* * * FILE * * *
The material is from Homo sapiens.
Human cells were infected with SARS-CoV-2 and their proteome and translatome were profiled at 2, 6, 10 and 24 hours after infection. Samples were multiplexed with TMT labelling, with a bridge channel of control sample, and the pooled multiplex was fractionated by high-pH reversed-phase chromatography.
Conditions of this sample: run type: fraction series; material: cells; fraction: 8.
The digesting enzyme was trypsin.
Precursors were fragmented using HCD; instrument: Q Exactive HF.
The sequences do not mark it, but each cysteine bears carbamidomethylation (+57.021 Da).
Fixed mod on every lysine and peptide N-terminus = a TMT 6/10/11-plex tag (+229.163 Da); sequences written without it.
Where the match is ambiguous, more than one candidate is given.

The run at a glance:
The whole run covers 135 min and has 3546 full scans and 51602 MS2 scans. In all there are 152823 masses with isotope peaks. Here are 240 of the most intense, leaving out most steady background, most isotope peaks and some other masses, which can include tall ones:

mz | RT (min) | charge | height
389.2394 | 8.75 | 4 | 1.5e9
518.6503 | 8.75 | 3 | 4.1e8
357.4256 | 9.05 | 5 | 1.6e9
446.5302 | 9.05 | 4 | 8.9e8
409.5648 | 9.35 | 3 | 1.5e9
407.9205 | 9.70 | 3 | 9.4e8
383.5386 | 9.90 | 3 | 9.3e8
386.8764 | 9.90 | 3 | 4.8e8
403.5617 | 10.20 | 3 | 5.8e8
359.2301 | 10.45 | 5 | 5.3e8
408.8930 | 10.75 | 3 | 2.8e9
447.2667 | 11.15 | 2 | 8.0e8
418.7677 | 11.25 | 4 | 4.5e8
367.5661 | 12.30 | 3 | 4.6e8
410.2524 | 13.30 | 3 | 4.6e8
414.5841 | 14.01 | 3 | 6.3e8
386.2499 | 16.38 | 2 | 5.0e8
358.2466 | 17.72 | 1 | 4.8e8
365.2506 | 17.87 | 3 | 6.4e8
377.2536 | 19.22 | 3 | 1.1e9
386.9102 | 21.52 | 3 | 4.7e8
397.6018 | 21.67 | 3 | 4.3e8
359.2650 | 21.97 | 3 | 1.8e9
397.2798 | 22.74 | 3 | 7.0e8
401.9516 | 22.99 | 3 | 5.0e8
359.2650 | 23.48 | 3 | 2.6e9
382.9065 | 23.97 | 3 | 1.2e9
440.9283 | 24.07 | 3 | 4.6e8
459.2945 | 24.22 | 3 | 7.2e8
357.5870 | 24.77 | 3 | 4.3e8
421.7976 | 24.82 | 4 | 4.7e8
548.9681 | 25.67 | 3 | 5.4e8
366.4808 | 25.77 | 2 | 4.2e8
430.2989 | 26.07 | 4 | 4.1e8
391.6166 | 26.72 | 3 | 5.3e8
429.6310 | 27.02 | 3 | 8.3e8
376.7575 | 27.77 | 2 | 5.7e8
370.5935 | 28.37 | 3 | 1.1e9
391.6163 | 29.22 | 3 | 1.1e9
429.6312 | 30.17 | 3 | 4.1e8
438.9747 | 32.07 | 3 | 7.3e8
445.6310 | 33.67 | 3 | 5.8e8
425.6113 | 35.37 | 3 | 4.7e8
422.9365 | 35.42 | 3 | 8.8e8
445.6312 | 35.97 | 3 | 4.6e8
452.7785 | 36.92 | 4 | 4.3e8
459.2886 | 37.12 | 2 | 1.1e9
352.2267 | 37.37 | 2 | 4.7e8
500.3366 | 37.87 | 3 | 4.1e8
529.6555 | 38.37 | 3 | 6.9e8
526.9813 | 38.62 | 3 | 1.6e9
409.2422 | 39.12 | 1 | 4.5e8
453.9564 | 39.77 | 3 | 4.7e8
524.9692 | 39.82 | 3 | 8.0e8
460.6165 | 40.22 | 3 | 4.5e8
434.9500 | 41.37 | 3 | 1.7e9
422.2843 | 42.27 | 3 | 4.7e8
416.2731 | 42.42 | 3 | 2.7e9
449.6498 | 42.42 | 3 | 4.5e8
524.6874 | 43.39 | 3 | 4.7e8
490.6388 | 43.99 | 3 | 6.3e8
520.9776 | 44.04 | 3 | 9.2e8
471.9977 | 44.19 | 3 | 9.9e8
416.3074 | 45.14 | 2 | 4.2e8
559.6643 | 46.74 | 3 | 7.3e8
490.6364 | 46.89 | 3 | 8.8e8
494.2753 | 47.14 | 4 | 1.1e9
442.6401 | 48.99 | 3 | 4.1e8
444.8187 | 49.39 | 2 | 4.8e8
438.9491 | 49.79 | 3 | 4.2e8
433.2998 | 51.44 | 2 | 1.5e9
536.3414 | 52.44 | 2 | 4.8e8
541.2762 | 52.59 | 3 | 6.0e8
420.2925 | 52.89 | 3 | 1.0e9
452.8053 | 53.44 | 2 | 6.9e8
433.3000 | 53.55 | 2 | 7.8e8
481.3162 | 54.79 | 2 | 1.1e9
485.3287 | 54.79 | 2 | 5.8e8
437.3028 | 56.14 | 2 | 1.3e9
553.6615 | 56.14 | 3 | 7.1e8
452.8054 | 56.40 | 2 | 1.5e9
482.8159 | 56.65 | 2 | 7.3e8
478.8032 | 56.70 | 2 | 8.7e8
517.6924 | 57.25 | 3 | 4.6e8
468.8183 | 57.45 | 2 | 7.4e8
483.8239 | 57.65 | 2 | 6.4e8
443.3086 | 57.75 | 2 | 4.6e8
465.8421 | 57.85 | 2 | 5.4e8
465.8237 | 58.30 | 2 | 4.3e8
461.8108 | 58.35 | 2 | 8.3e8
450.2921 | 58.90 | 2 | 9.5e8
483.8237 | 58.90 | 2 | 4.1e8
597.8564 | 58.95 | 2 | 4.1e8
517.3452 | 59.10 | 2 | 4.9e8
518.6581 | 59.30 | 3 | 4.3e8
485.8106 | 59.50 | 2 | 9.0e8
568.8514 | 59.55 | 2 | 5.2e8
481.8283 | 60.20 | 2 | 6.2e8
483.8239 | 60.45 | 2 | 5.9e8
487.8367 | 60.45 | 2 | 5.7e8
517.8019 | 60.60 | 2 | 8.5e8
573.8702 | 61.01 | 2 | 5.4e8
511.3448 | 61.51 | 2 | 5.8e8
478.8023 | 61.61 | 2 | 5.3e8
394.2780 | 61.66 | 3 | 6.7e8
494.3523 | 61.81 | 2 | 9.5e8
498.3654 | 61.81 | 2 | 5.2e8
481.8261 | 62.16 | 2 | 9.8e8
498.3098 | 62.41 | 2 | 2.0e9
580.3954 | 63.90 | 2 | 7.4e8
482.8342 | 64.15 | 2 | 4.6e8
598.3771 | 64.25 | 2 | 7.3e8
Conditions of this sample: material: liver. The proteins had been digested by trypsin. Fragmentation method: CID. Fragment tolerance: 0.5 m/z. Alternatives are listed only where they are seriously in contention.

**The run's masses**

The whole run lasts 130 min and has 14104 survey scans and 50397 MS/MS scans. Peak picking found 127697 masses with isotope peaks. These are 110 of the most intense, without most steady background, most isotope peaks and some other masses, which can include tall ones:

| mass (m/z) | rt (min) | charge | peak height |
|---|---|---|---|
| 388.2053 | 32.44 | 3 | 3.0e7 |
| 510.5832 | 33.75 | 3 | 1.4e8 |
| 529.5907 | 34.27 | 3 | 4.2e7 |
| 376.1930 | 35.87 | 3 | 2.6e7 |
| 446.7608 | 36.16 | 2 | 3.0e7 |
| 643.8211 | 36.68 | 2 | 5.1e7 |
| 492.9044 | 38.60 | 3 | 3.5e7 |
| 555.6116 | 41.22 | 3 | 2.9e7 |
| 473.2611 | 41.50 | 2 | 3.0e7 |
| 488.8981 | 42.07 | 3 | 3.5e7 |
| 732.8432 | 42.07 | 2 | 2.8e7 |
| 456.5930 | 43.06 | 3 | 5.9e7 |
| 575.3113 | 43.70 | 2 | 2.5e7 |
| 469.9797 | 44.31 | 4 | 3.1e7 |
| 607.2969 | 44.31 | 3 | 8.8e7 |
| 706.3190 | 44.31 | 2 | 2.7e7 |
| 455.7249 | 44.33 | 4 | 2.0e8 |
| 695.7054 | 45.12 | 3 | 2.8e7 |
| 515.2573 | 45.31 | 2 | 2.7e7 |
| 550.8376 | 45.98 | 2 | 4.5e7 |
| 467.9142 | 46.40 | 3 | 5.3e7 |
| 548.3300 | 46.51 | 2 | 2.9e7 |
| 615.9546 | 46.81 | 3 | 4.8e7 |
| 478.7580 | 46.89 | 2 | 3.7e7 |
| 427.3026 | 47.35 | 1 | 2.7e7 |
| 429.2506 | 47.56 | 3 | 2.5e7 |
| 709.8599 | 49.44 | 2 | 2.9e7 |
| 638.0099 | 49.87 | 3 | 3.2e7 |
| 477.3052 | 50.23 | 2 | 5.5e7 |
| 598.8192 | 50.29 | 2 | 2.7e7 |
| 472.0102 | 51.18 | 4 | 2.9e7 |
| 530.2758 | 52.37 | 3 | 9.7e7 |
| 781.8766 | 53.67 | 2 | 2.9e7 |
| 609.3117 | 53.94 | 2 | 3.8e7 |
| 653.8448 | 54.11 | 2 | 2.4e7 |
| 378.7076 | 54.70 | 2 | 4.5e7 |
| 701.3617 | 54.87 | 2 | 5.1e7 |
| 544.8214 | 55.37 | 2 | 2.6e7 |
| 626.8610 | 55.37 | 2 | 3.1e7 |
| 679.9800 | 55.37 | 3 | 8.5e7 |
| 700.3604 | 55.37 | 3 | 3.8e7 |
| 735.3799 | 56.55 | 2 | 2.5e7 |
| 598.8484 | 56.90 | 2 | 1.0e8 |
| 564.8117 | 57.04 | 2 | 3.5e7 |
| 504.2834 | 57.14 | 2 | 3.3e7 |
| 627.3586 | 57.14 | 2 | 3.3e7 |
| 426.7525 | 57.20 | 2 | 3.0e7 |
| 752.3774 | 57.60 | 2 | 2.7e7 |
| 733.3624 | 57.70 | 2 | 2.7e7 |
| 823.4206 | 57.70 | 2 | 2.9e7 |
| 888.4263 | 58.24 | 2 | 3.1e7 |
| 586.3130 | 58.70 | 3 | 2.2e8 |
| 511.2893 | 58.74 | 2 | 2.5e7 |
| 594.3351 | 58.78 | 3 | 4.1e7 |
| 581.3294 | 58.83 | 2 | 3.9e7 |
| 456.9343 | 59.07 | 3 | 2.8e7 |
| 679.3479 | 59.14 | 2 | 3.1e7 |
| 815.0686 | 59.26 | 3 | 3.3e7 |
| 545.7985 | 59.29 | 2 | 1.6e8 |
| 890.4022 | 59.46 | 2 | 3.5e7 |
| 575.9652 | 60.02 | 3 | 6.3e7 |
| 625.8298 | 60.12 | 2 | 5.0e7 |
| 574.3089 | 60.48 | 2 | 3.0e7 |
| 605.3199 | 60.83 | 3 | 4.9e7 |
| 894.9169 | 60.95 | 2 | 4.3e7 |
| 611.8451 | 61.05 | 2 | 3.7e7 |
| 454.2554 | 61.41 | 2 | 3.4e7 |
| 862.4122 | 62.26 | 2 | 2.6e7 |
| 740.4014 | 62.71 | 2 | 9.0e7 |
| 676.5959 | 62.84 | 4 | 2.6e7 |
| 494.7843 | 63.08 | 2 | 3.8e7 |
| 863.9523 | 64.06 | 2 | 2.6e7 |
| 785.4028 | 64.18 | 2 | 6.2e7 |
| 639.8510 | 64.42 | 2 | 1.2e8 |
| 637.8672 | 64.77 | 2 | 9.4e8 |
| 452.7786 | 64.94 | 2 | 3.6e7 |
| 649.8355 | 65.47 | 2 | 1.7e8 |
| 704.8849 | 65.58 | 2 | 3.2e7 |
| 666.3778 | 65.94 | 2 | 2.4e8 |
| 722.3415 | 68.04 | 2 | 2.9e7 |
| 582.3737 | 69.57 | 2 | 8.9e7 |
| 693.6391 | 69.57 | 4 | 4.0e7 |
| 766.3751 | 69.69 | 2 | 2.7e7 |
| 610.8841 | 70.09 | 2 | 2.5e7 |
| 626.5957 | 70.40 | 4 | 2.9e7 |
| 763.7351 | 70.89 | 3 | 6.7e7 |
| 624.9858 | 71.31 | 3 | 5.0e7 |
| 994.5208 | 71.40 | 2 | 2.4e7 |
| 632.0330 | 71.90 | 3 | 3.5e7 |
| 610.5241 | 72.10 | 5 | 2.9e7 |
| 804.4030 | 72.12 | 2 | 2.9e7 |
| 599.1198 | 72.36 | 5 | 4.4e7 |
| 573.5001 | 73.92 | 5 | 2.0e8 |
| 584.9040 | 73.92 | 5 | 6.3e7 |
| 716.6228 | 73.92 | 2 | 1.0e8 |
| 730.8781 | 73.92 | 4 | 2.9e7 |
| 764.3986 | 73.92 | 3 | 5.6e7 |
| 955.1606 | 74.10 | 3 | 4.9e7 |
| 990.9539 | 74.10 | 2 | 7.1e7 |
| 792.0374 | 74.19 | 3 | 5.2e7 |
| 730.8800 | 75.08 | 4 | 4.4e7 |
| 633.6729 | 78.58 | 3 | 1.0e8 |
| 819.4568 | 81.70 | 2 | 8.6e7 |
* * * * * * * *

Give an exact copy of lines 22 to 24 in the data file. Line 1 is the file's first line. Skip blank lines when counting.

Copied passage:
408.8930 | 10.75 | 3 | 2.8e9
447.2667 | 11.15 | 2 | 8.0e8
418.7677 | 11.25 | 4 | 4.5e8